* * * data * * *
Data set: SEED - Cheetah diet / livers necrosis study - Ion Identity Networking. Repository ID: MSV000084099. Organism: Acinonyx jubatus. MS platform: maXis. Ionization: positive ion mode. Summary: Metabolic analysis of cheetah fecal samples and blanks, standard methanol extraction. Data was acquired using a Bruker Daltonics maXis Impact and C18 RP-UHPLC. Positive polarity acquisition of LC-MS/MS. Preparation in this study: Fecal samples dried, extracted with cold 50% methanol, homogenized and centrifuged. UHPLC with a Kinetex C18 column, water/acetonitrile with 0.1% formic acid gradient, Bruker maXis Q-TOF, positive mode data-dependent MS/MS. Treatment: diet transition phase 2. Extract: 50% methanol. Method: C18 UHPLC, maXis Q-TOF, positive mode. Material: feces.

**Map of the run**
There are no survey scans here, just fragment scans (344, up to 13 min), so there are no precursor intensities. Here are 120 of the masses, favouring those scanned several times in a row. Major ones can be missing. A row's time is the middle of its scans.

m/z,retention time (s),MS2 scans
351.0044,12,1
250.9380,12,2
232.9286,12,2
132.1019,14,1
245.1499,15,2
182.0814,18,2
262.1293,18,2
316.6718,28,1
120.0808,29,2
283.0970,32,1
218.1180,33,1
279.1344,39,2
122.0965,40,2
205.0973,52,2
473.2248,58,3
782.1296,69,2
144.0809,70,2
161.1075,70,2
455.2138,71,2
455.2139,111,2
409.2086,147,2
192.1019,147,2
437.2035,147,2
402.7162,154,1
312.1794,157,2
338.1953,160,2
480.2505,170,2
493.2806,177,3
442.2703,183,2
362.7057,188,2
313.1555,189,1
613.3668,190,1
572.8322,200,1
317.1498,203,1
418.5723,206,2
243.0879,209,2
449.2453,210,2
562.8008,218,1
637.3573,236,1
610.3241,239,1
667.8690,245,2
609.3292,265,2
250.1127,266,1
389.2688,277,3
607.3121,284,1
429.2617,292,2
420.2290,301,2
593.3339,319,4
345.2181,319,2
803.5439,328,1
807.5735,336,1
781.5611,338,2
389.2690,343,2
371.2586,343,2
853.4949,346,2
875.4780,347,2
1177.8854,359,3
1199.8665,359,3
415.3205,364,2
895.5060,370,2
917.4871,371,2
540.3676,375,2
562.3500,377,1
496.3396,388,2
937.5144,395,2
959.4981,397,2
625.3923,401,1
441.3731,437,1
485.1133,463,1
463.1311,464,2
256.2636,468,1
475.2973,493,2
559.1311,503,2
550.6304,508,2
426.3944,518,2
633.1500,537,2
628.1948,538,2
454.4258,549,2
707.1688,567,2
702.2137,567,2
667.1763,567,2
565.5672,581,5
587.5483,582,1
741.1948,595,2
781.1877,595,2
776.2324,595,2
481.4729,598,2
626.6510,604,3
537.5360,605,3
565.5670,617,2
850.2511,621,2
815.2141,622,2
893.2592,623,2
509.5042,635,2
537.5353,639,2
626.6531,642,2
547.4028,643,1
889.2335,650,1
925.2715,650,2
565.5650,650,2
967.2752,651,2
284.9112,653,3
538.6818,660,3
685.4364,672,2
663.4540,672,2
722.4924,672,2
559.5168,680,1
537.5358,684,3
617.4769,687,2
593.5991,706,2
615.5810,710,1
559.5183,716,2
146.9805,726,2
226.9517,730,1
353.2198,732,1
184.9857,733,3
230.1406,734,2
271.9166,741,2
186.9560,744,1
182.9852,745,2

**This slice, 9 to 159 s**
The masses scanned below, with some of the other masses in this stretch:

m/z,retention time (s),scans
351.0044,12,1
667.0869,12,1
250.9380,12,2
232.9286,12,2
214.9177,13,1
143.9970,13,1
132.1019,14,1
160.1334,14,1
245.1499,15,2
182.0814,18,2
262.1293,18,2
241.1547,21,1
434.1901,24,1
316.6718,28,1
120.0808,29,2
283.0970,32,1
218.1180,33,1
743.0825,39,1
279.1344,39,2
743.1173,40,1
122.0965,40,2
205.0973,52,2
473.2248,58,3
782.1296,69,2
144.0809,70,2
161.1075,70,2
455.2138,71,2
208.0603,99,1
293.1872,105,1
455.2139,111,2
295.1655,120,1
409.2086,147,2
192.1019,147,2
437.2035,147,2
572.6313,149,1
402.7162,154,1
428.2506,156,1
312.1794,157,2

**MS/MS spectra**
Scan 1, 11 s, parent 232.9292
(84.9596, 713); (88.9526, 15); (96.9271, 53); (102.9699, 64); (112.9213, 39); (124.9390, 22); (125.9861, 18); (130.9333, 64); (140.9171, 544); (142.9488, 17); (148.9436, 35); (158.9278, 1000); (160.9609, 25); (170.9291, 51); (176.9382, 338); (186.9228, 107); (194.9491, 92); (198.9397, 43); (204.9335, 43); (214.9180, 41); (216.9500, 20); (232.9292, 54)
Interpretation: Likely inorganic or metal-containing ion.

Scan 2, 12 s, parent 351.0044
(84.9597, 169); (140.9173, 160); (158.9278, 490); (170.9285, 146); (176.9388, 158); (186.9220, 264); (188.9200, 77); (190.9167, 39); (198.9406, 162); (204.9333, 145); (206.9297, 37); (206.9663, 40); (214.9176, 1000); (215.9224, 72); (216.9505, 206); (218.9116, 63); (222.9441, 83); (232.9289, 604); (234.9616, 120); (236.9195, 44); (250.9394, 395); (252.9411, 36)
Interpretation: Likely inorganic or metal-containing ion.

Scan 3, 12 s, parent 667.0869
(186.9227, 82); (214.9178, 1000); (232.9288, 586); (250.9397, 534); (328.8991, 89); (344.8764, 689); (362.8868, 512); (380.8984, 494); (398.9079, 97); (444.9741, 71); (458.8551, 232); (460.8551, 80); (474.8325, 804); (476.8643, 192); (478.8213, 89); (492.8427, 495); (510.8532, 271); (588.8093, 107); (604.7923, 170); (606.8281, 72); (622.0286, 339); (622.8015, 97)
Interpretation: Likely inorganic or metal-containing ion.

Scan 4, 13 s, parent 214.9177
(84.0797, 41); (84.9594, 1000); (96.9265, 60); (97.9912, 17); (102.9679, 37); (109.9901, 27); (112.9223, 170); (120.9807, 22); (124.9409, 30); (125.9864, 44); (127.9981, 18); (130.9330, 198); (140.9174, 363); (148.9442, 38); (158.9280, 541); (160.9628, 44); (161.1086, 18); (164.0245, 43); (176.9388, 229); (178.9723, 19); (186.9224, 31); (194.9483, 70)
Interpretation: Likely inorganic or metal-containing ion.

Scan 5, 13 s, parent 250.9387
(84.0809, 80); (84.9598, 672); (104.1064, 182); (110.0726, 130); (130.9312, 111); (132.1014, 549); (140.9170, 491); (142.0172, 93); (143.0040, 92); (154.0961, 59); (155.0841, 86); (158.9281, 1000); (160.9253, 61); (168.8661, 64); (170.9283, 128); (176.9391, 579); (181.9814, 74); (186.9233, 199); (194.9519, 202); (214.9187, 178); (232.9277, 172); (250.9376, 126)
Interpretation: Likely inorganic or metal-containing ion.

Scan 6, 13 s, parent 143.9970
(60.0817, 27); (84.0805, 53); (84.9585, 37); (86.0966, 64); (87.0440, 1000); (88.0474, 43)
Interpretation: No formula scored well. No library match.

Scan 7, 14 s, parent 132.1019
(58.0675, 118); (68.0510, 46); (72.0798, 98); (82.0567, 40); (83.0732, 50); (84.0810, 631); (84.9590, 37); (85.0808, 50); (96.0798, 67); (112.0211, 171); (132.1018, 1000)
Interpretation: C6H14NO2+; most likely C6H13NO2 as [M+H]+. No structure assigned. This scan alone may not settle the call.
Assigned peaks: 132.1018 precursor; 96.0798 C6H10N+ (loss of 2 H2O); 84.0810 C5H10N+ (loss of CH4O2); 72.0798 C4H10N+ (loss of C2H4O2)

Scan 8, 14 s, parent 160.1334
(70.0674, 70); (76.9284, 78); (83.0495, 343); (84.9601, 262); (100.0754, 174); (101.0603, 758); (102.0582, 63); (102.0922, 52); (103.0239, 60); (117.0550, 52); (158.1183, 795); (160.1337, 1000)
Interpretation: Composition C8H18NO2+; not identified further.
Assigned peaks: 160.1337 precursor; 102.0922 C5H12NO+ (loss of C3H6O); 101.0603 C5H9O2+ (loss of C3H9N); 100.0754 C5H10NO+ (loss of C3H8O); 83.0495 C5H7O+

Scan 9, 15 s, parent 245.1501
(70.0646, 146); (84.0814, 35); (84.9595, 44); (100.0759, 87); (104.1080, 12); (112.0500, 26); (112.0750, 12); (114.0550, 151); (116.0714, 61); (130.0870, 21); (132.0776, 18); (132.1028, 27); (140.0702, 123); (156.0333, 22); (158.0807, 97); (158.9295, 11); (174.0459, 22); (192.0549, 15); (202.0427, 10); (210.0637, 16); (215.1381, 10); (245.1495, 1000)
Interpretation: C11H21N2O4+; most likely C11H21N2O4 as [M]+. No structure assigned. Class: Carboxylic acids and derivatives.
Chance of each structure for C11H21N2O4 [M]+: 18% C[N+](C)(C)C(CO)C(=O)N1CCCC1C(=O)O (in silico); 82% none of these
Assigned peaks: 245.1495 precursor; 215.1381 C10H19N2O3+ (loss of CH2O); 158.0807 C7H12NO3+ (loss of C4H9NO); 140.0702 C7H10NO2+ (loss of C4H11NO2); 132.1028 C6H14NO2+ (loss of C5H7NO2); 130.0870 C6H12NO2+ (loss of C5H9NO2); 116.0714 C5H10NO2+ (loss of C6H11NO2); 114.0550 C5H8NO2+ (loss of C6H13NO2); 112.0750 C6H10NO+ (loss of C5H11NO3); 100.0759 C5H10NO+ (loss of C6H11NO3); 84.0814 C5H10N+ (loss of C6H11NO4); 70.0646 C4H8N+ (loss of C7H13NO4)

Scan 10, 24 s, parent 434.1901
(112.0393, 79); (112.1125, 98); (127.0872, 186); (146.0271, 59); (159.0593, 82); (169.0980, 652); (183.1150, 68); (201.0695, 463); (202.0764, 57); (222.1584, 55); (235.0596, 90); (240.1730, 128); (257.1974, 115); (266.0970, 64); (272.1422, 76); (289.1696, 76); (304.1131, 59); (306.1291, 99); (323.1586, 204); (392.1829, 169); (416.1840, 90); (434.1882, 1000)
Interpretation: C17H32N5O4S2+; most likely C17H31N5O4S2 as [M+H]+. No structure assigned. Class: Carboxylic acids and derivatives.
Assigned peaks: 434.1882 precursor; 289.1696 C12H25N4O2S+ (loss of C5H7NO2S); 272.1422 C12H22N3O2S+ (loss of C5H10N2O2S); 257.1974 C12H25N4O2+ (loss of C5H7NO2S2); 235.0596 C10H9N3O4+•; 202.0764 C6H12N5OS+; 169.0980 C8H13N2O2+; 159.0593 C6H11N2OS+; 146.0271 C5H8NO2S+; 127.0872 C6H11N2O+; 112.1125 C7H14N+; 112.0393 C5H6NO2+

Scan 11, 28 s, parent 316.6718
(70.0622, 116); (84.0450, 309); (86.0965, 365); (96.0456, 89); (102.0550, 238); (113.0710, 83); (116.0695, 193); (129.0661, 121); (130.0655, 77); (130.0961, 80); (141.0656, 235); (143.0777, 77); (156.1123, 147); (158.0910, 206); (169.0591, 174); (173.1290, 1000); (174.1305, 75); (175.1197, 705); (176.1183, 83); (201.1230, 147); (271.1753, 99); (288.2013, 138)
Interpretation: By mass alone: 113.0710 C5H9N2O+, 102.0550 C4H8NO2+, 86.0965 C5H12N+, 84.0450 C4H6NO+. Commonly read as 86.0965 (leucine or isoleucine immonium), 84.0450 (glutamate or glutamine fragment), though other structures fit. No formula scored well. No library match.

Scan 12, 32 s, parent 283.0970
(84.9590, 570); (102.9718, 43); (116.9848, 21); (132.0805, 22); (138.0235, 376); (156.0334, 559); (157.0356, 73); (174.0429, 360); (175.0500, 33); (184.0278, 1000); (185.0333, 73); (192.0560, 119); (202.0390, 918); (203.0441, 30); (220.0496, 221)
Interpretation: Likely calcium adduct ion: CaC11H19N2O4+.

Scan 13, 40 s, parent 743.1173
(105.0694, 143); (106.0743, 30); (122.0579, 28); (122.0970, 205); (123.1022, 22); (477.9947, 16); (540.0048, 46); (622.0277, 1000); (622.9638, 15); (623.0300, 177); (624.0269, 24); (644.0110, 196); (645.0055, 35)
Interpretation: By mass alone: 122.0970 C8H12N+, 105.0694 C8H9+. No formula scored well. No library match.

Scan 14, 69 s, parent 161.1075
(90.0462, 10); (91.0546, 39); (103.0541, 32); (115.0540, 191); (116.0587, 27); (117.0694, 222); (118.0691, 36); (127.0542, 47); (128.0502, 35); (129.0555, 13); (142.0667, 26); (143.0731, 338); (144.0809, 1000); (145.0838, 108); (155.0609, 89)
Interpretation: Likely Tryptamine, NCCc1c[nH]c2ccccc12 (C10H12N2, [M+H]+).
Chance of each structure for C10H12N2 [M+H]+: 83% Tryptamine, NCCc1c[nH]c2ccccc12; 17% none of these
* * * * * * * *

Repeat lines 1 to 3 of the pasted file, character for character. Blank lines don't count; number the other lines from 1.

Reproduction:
Data set: SEED - Cheetah diet / livers necrosis study - Ion Identity Networking. Repository ID: MSV000084099. Organism: Acinonyx jubatus. MS platform: maXis. Ionization: positive ion mode. Summary: Metabolic analysis of cheetah fecal samples and blanks, standard methanol extraction. Data was acquired using a Bruker Daltonics maXis Impact and C18 RP-UHPLC. Positive polarity acquisition of LC-MS/MS. Preparation in this study: Fecal samples dried, extracted with cold 50% methanol, homogenized and centrifuged. UHPLC with a Kinetex C18 column, water/acetonitrile with 0.1% formic acid gradient, Bruker maXis Q-TOF, positive mode data-dependent MS/MS. Treatment: diet transition phase 2. Extract: 50% methanol. Method: C18 UHPLC, maXis Q-TOF, positive mode. Material: feces.

**Map of the run**
There are no survey scans here, just fragment scans (344, up to 13 min), so there are no precursor intensities. Here are 120 of the masses, favouring those scanned several times in a row. Major ones can be missing. A row's time is the middle of its scans.